Sitting on the floor in front of Sy is Nabou Sow, 32, an elegant woman, always trying to keep her composure, even when life is demanding a lot from her right now. A few months ago, her husband, a Senegalese living in Texas, asked for a divorce. He wants to marry his cousin. For eight years, he had promised to bring Sow and their two sons to Texas. And she had dreamed of studying film, „being a star.“ But something always came up. Sometimes a document was allegedly missing, then the authorities dawdled, the money he sent kept dwindling. A divorced woman is considered a failure; in Wolof, Senegal’s lingua franca, the term for „divorced“ can also mean „prostitute.“ Nabou supports herself and her children with translation jobs. „My husband would never have done something like that to me on his own,“ says Nabou. „The cousin must have bewitched him.“ She decided to fight back. Consulted sorcerers, twelve in number. Ten of them said he would return. Prescribed sacrifices, talismans and magic baths. She borrowed money, sold her gold jewelry. In total, she invested 500 000 West African francs in magic. That is the equivalent of 762 euros, more than half of the average annual per capita income, which in Senegal is 1300 Euros.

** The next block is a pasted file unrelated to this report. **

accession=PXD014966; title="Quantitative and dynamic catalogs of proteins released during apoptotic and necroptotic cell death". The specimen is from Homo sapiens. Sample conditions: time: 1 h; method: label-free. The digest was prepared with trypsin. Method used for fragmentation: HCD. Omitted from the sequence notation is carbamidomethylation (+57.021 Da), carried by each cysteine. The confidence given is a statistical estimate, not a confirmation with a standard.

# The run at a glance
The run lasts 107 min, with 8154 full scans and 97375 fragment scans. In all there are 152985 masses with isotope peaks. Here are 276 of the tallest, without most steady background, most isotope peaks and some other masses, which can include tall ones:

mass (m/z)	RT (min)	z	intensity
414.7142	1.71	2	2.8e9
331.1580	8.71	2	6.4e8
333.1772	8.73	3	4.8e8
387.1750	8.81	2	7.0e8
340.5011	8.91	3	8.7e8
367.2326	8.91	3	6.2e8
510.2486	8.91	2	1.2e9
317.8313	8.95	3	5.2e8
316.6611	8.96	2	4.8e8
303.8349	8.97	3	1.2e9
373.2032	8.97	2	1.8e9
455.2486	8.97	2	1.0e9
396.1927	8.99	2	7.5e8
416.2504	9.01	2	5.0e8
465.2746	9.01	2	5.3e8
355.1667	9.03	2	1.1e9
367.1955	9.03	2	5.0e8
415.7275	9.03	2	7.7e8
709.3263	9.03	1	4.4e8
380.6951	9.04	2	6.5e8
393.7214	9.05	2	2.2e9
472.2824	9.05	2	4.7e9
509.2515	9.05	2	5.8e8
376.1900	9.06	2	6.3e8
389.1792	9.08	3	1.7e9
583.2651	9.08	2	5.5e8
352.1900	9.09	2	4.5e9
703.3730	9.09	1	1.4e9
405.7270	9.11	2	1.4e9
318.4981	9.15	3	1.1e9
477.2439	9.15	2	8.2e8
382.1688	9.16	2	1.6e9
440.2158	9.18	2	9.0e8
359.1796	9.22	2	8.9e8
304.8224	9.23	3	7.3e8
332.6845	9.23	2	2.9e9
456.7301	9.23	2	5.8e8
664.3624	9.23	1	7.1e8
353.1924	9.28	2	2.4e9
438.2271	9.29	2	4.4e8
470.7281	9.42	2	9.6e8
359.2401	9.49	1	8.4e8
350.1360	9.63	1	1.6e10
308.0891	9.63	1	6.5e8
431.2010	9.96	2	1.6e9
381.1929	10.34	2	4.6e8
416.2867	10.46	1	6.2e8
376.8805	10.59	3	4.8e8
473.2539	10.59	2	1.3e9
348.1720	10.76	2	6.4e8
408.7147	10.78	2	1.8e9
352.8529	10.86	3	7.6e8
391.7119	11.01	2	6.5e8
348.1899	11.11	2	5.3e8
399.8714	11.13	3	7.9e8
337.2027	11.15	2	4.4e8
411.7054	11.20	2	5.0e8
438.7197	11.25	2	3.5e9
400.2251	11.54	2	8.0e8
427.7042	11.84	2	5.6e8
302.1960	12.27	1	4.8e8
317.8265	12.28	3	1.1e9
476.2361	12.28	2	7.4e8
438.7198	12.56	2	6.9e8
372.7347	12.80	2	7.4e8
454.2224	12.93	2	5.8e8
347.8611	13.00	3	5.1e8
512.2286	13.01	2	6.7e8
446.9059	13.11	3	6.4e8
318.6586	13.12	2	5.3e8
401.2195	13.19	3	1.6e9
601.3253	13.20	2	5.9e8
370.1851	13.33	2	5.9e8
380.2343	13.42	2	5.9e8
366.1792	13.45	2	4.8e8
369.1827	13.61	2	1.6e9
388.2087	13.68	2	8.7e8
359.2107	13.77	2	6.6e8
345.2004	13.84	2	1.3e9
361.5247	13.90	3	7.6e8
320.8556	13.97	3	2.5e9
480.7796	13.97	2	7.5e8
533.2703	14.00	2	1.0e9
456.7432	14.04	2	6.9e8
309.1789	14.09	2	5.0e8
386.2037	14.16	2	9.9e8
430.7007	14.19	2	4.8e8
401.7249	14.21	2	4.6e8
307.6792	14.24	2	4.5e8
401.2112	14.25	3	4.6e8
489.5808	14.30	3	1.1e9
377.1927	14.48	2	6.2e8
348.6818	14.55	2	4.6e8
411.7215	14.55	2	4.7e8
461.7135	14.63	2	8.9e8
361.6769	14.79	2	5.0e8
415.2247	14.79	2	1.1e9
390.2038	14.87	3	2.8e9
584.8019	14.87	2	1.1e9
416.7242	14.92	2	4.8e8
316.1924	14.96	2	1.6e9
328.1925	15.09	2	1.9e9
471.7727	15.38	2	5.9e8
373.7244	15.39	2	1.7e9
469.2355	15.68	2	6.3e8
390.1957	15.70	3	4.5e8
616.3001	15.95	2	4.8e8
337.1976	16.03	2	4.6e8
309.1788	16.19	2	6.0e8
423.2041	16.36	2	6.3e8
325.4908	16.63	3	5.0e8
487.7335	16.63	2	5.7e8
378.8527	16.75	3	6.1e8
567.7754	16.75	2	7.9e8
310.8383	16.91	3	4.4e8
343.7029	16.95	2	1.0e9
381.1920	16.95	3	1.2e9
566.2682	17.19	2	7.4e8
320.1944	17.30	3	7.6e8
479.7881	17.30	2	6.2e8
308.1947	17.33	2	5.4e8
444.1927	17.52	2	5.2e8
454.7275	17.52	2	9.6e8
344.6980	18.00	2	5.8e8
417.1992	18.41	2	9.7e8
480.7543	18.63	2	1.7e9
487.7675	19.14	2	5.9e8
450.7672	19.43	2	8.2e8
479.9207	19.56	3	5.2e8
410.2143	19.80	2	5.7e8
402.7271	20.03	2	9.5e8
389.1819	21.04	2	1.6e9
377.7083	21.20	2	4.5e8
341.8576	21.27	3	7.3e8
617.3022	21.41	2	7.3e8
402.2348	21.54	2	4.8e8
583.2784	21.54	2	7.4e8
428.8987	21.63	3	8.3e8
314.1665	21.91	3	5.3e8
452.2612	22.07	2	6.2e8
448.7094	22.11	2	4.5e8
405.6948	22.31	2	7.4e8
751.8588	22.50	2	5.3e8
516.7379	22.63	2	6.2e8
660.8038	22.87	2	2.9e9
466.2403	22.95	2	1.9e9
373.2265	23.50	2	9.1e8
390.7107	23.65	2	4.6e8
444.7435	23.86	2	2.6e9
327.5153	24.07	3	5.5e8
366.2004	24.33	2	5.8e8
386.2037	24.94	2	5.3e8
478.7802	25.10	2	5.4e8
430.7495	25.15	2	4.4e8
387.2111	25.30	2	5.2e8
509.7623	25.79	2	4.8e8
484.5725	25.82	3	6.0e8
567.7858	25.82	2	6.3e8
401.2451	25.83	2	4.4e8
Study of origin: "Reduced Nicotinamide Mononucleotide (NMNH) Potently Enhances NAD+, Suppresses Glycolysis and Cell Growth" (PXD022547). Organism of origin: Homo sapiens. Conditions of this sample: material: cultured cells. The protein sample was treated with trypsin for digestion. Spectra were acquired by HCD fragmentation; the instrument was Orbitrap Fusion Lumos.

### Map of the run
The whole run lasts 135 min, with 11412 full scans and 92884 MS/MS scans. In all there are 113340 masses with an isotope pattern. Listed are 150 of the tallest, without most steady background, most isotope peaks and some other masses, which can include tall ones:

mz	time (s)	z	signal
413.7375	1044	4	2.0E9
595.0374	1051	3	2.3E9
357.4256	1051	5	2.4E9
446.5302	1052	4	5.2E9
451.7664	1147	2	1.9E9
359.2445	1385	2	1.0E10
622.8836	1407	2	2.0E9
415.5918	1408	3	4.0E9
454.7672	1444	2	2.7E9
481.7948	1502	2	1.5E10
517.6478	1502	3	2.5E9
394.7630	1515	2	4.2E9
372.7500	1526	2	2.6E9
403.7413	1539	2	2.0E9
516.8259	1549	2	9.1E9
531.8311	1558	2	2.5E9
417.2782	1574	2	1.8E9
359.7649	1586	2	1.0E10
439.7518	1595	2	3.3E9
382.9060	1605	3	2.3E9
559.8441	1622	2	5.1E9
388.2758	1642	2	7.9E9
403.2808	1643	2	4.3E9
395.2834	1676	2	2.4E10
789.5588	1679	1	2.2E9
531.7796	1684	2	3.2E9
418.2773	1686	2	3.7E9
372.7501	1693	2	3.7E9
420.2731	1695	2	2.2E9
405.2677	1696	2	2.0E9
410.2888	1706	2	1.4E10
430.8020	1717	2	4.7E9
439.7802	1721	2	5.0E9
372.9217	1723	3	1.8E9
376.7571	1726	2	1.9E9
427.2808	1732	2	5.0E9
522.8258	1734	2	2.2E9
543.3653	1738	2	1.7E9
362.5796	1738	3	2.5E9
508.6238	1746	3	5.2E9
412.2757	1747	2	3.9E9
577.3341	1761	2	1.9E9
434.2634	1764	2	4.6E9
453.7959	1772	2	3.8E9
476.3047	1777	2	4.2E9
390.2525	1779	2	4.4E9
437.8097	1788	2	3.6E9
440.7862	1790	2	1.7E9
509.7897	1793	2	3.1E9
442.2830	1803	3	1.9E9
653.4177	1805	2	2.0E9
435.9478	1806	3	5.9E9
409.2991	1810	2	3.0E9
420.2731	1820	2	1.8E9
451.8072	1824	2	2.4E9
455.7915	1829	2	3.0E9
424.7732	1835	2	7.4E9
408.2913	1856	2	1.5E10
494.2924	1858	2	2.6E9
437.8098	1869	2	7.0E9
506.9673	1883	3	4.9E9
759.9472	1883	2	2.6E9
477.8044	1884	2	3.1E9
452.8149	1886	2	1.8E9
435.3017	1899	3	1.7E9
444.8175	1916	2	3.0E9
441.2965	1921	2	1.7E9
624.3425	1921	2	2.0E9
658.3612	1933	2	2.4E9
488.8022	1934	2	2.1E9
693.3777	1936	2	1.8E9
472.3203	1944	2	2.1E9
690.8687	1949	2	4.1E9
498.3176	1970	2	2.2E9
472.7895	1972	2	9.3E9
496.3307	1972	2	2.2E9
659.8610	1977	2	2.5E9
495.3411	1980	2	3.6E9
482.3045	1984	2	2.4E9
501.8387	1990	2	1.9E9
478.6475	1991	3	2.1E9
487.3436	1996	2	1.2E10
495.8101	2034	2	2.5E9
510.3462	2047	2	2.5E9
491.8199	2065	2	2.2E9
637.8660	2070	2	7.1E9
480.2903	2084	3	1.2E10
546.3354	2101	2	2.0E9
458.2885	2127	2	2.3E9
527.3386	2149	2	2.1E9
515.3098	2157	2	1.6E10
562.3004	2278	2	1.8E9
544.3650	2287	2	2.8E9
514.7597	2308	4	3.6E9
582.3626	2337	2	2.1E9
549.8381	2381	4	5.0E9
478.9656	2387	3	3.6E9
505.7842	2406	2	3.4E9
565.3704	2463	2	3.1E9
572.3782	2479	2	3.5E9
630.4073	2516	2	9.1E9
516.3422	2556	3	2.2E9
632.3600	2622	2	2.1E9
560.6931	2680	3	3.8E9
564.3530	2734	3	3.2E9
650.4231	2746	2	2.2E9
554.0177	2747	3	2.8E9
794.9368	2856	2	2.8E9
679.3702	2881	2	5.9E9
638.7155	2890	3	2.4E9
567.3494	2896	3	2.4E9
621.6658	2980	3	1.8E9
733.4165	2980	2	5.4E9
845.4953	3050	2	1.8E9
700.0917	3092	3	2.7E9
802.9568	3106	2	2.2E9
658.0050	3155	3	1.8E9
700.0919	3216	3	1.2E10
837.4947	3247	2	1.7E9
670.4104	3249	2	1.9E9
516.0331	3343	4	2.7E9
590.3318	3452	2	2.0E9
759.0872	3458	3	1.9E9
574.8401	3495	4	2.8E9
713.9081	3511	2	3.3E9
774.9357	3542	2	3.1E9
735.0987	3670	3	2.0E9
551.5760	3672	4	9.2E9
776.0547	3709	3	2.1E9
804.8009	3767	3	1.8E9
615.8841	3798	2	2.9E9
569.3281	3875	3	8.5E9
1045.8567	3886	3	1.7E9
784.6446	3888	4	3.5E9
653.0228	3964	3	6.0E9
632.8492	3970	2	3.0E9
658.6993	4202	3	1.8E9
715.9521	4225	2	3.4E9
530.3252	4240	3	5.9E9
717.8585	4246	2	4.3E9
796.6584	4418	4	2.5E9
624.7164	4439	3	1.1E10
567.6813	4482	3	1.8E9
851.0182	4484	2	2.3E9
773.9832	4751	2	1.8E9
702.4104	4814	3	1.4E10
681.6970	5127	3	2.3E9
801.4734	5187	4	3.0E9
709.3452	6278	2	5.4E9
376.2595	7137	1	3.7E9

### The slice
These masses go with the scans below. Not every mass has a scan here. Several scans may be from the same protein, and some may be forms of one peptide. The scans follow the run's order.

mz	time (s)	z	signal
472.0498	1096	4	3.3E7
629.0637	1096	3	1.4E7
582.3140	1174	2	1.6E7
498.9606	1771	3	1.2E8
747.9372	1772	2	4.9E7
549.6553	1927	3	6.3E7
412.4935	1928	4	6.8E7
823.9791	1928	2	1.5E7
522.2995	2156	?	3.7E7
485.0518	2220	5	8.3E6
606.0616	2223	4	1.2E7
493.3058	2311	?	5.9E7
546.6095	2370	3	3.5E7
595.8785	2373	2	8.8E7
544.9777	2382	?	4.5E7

The market of miracle healers offers experts for every budget and every possible problem. There are those who enlarge genitals, breasts and buttocks, and others who want to offer protection from bullets, poison, disease and evil eyes. One offers spells for love, fertility and potency, for prosperity, popularity and a stellar career. One finds magicians who exorcise spirits, bring back a prodigal son, or drive a rival mad. Others grant a magical cloak to confuse others – extremely popular with flying merchants and all those who wish to pass through airports unmolested by police and customs. The instruments of magic are many and varied.